Setting out its stunning stall as “the story of how a Tizita musician stopped the Ethiopian-Eritrean war”, Mukoma Wa Ngugi’s Unbury Our Dead with Song casts a uniquely beguiling spell. Its narrator, tabloid journalist John Thandi Manfredi, has an engaging, down-to-earth style that shifts as he himself falls under the spell of tizita - usually translated as ‘nostalgia’, or ‘longing’, tizita is form of bluesy, folksy ballad music from Ethiopia and Eritrea. Through Manfredi we meet four musicians - The Diva, The Taliban Man, The Corporal and septuagenarian bartender Miriam - who are in Nairobi, Kenya, competing to be hailed the best tizita performer. Their music has Manfredi in their thrall, to the extent that he journeys to Ethiopia to discover more about them. During their meetings, Manfredi uncovers raw truths and secrets about each artist, and through them he learns to read the layers of life and longing he’s heard (and felt) in tizita performances: “I knew enough about telling stories - they were also about the storyteller,” he says. In this case, the four musicians have very different stories to tell - hugely different histories and longings - as imparted through their performances. Propelled by a subtly mounting sense of mystery and discovery to a stirring tizita soundtrack that plays out in your head, this captures the indefinable, almost magical, power of music and art to inspire awe - which is exactly what this novel does with sweeping verve.
A snaking twisting ride into the middle of a young family torn apart by allegations of murder. When the police knock on the door of Beth and Tom Hardcastle the resulting investigation means that life will never be the same again. The author previously worked for the NHS and on completing a psychology degree then worked in a men’s prison facilitating rehabilitation programmes, she has also written thrillers under another name. While the title screams a high body count, the story weaves through the reactions of community and friendship as the allegation hits. The four narrators each have their own unique voice, with Beth and Tom speaking in the present, Katie in the past, while a further un-named narrator adds a decidedly chilling tone. These are characters who delight in provoking the reader, both in terms of decisions they make, and who they are. As I read my thoughts paused before moving down new paths as each voice and short chapter altered the plot in turn. The Serial Killer’s Wife is a read you can throw yourself into and race through, while the plot corkscrews itself through to a highly entertaining end.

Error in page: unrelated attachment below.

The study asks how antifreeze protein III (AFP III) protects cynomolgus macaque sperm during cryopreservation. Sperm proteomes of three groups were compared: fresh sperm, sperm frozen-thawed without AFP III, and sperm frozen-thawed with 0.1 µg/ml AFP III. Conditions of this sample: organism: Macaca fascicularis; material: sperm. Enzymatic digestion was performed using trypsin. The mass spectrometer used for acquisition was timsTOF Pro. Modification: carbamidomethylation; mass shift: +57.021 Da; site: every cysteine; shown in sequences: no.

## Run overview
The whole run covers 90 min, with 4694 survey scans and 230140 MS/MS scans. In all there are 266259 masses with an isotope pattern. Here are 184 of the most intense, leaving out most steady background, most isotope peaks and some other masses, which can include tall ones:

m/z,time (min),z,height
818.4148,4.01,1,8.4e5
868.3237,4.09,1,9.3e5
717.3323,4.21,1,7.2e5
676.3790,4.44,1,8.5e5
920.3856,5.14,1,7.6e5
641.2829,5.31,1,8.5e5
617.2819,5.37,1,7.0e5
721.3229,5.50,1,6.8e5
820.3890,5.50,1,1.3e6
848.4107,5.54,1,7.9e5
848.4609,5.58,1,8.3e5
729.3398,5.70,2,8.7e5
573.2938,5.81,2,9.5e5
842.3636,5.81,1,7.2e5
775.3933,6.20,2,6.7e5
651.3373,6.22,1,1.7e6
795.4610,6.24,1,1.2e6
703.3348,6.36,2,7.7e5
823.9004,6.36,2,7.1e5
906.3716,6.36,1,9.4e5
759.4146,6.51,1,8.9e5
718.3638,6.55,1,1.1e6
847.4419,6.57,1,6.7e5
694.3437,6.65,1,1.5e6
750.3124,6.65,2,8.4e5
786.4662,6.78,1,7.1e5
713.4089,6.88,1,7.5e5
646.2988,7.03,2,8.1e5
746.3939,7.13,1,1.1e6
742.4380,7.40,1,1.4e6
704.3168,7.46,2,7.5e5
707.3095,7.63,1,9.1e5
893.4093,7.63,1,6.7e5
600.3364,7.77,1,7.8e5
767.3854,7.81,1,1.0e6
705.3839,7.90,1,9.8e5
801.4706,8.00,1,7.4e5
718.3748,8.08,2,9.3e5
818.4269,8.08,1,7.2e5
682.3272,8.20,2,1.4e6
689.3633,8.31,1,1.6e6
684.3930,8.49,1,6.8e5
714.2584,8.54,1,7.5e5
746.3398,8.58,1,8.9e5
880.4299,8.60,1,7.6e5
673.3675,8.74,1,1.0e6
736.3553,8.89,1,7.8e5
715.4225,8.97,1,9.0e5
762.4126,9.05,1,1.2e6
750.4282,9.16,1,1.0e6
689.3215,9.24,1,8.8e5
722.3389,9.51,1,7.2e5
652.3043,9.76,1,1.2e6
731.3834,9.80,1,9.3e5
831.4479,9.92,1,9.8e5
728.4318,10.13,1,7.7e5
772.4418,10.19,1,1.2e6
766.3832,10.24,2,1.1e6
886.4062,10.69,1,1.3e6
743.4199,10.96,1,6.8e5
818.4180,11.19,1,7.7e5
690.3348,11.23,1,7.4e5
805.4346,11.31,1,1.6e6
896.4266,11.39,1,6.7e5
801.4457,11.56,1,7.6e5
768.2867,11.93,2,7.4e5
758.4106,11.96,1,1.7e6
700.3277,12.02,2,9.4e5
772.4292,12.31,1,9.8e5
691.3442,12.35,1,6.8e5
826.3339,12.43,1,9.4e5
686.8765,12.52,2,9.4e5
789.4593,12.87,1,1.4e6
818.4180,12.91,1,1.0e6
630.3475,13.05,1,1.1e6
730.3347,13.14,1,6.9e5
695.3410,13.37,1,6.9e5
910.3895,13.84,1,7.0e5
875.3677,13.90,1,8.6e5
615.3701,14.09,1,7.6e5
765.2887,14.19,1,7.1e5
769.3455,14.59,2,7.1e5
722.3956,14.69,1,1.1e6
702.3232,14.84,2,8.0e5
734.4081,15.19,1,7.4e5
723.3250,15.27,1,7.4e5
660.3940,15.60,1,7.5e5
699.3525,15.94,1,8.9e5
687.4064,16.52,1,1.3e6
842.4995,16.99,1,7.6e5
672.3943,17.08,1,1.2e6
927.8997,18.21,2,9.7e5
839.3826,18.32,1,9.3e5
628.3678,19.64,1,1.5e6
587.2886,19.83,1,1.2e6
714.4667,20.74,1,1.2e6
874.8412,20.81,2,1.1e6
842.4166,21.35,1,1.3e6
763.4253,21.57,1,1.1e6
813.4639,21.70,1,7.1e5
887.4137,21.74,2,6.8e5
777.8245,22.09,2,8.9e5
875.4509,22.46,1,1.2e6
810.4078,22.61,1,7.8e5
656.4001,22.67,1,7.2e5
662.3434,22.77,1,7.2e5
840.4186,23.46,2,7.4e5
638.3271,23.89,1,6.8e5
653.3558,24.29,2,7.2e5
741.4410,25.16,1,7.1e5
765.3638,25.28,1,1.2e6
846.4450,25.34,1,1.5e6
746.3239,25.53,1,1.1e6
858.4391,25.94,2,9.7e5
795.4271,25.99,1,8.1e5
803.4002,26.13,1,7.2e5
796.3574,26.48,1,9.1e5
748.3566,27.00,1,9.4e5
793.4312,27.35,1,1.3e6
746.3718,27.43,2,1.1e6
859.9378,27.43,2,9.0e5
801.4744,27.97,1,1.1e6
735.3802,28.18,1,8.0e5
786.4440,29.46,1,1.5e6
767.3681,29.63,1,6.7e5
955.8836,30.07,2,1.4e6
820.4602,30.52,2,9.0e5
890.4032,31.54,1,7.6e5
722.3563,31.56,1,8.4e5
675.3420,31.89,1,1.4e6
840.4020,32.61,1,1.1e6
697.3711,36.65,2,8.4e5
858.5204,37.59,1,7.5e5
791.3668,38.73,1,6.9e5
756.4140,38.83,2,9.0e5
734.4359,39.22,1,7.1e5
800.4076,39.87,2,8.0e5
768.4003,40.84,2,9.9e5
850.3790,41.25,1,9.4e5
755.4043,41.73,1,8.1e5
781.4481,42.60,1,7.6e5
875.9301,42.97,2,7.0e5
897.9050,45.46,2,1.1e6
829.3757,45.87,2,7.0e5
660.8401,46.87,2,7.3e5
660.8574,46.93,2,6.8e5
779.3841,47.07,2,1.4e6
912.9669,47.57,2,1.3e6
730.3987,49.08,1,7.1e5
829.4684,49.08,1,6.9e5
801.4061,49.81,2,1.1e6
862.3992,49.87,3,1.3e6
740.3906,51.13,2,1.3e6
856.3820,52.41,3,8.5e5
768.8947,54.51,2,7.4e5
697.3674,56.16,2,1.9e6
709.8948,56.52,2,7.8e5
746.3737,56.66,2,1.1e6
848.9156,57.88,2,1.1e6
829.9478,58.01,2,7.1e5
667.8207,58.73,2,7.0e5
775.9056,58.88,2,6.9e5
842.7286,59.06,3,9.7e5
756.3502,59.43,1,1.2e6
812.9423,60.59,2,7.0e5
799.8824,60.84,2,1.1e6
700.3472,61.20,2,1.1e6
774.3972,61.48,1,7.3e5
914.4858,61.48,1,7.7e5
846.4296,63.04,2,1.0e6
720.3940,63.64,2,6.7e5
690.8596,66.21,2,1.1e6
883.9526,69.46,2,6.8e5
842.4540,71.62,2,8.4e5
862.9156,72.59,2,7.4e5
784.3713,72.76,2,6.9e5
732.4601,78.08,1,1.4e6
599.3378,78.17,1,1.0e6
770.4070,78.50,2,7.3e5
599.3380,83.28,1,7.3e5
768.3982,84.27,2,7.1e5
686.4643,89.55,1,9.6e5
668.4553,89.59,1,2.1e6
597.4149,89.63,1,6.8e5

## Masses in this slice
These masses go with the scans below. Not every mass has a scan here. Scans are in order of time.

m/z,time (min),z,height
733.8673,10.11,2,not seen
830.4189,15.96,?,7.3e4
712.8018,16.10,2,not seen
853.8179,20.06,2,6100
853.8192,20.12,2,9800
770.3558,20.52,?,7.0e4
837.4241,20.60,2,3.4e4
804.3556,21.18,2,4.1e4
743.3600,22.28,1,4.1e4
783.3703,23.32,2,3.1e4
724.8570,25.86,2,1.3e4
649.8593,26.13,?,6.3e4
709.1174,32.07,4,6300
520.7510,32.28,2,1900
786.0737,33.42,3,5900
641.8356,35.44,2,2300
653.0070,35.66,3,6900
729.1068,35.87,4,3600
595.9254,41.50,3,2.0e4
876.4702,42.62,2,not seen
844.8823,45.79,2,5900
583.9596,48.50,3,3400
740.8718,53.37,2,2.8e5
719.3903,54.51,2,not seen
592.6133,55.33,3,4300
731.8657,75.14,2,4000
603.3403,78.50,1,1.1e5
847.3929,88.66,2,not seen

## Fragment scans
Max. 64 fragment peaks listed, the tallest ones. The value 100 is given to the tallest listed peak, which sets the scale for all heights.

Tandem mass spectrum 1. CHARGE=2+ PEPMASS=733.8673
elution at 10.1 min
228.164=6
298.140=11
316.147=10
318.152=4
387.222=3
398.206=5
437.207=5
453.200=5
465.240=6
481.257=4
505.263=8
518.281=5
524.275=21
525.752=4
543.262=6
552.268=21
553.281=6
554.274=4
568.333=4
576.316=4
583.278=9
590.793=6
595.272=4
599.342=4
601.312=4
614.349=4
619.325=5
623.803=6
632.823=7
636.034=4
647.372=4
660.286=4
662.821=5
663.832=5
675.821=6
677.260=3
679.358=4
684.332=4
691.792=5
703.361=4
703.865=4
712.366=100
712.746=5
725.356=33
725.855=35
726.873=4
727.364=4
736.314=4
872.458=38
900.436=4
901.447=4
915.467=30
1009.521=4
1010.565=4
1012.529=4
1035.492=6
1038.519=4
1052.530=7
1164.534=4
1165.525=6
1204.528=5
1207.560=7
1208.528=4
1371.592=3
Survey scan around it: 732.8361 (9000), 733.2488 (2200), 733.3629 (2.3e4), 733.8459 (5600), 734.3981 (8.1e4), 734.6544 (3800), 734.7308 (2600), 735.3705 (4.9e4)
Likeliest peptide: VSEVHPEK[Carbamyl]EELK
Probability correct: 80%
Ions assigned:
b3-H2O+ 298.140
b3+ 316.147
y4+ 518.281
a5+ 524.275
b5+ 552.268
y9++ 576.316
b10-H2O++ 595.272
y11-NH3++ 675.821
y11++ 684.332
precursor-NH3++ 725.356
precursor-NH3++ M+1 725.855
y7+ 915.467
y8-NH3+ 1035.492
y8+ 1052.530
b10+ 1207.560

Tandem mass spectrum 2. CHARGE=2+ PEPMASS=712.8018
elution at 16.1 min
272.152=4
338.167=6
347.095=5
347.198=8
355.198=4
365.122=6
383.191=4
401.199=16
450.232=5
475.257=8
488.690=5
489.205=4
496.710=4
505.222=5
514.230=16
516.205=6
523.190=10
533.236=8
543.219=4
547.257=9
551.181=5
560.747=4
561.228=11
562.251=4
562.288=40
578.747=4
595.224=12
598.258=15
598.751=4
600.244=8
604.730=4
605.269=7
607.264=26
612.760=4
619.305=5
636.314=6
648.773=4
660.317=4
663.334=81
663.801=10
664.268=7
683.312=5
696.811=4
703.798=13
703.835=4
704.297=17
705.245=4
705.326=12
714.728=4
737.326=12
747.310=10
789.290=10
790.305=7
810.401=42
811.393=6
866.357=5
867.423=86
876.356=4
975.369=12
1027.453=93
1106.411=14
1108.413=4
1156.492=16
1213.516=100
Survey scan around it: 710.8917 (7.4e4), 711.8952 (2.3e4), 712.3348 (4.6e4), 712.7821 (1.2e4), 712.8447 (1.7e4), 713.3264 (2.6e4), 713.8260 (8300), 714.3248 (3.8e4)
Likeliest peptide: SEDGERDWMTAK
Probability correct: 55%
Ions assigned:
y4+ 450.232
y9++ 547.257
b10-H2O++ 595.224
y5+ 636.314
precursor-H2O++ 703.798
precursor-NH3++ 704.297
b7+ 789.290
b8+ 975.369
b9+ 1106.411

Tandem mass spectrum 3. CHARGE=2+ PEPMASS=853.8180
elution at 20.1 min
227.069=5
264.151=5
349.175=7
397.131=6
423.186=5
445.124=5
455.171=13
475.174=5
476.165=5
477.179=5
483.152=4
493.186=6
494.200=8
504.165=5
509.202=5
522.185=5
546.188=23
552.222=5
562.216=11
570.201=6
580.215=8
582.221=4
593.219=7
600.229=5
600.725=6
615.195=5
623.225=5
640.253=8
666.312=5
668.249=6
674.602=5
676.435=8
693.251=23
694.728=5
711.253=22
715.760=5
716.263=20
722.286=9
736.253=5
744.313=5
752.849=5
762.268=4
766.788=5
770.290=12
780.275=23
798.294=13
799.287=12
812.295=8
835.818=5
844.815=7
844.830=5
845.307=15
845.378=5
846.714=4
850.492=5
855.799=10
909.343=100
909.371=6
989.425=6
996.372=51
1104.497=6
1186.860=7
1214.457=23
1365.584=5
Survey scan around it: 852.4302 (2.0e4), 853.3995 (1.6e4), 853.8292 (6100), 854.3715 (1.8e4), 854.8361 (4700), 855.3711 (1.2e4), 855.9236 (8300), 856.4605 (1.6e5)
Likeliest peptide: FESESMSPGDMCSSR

Helen Stancey’s Relative Secrets is a highly readable story for readers who like to get lost in the drama and intrigue of other people’s relatable lives. Told in a straightforward style, with domestic detail and emotional ups and downs to heighten engagement, three generations of women are at the heart of this saga of family secrets. It’s set in 1999 and follows the family from the 1920s through to the millennium. The eldest of the women, Mary, is in a care home, her mind deteriorating. During a visit from grand-daughter Lucy, Mary makes strange statements that arouse Lucy’s curiosity. She tries to put them out of mind - until she finds a locket while clearing out Mary’s former room. Not wanting to upset her mother (not with her father gone, her elder brother away, and her little brother misbehaving), Lucy takes it upon herself to get to the bottom of the mystery - risking discovering truths that might unsettle the very foundations of their family. The drama builds slowly at first - there’s a considered, unhurried build-up, with lots of family backstory delivered before the revelations come. Then tension builds as Lucy delves deeper, and the questions keep coming - not merely what the secret is, but why it was covered-up. And, a question with universal resonance - is it sometimes better to simply let things be?
Please check your own eReader to confirm which format eBook you need to download before you purchase.
eBooks have at last come of age and although you have been able to see if an eBook is available on a title by title basis on Lovereading for a while now, we also wanted to create a special section which features all of our eBook recommended reads.
Keep up to date by signing up for our free regular emails.
To find out what e-formats we have available and the prices etc just click on a book cover. This will take you to the book page, which will show you ALL the formats we have available for that title including, ePub, KOBO and iBookstore.
Each format can only be read on specific reading devices.
The ePub format can be read on a lot of ereaders including models made by Sony. (Please note you may have to download additional software / apps to read ePubs on your mobile device). For the ePub and PDF downloads from Lovereading we strongly recommend you use the free software Adobe Digital Editions to read them.
To buy or read Kindle format books you will either need to purchase a Kindle device from the Amazon site or you can download the free Kindle App for your device.
To read iBookstore format titles you will need to view the web page of the book you want as an iBook on a iPad, iPhone or iPod touch that has the iBook app loaded. The book will then be added automatically to your library.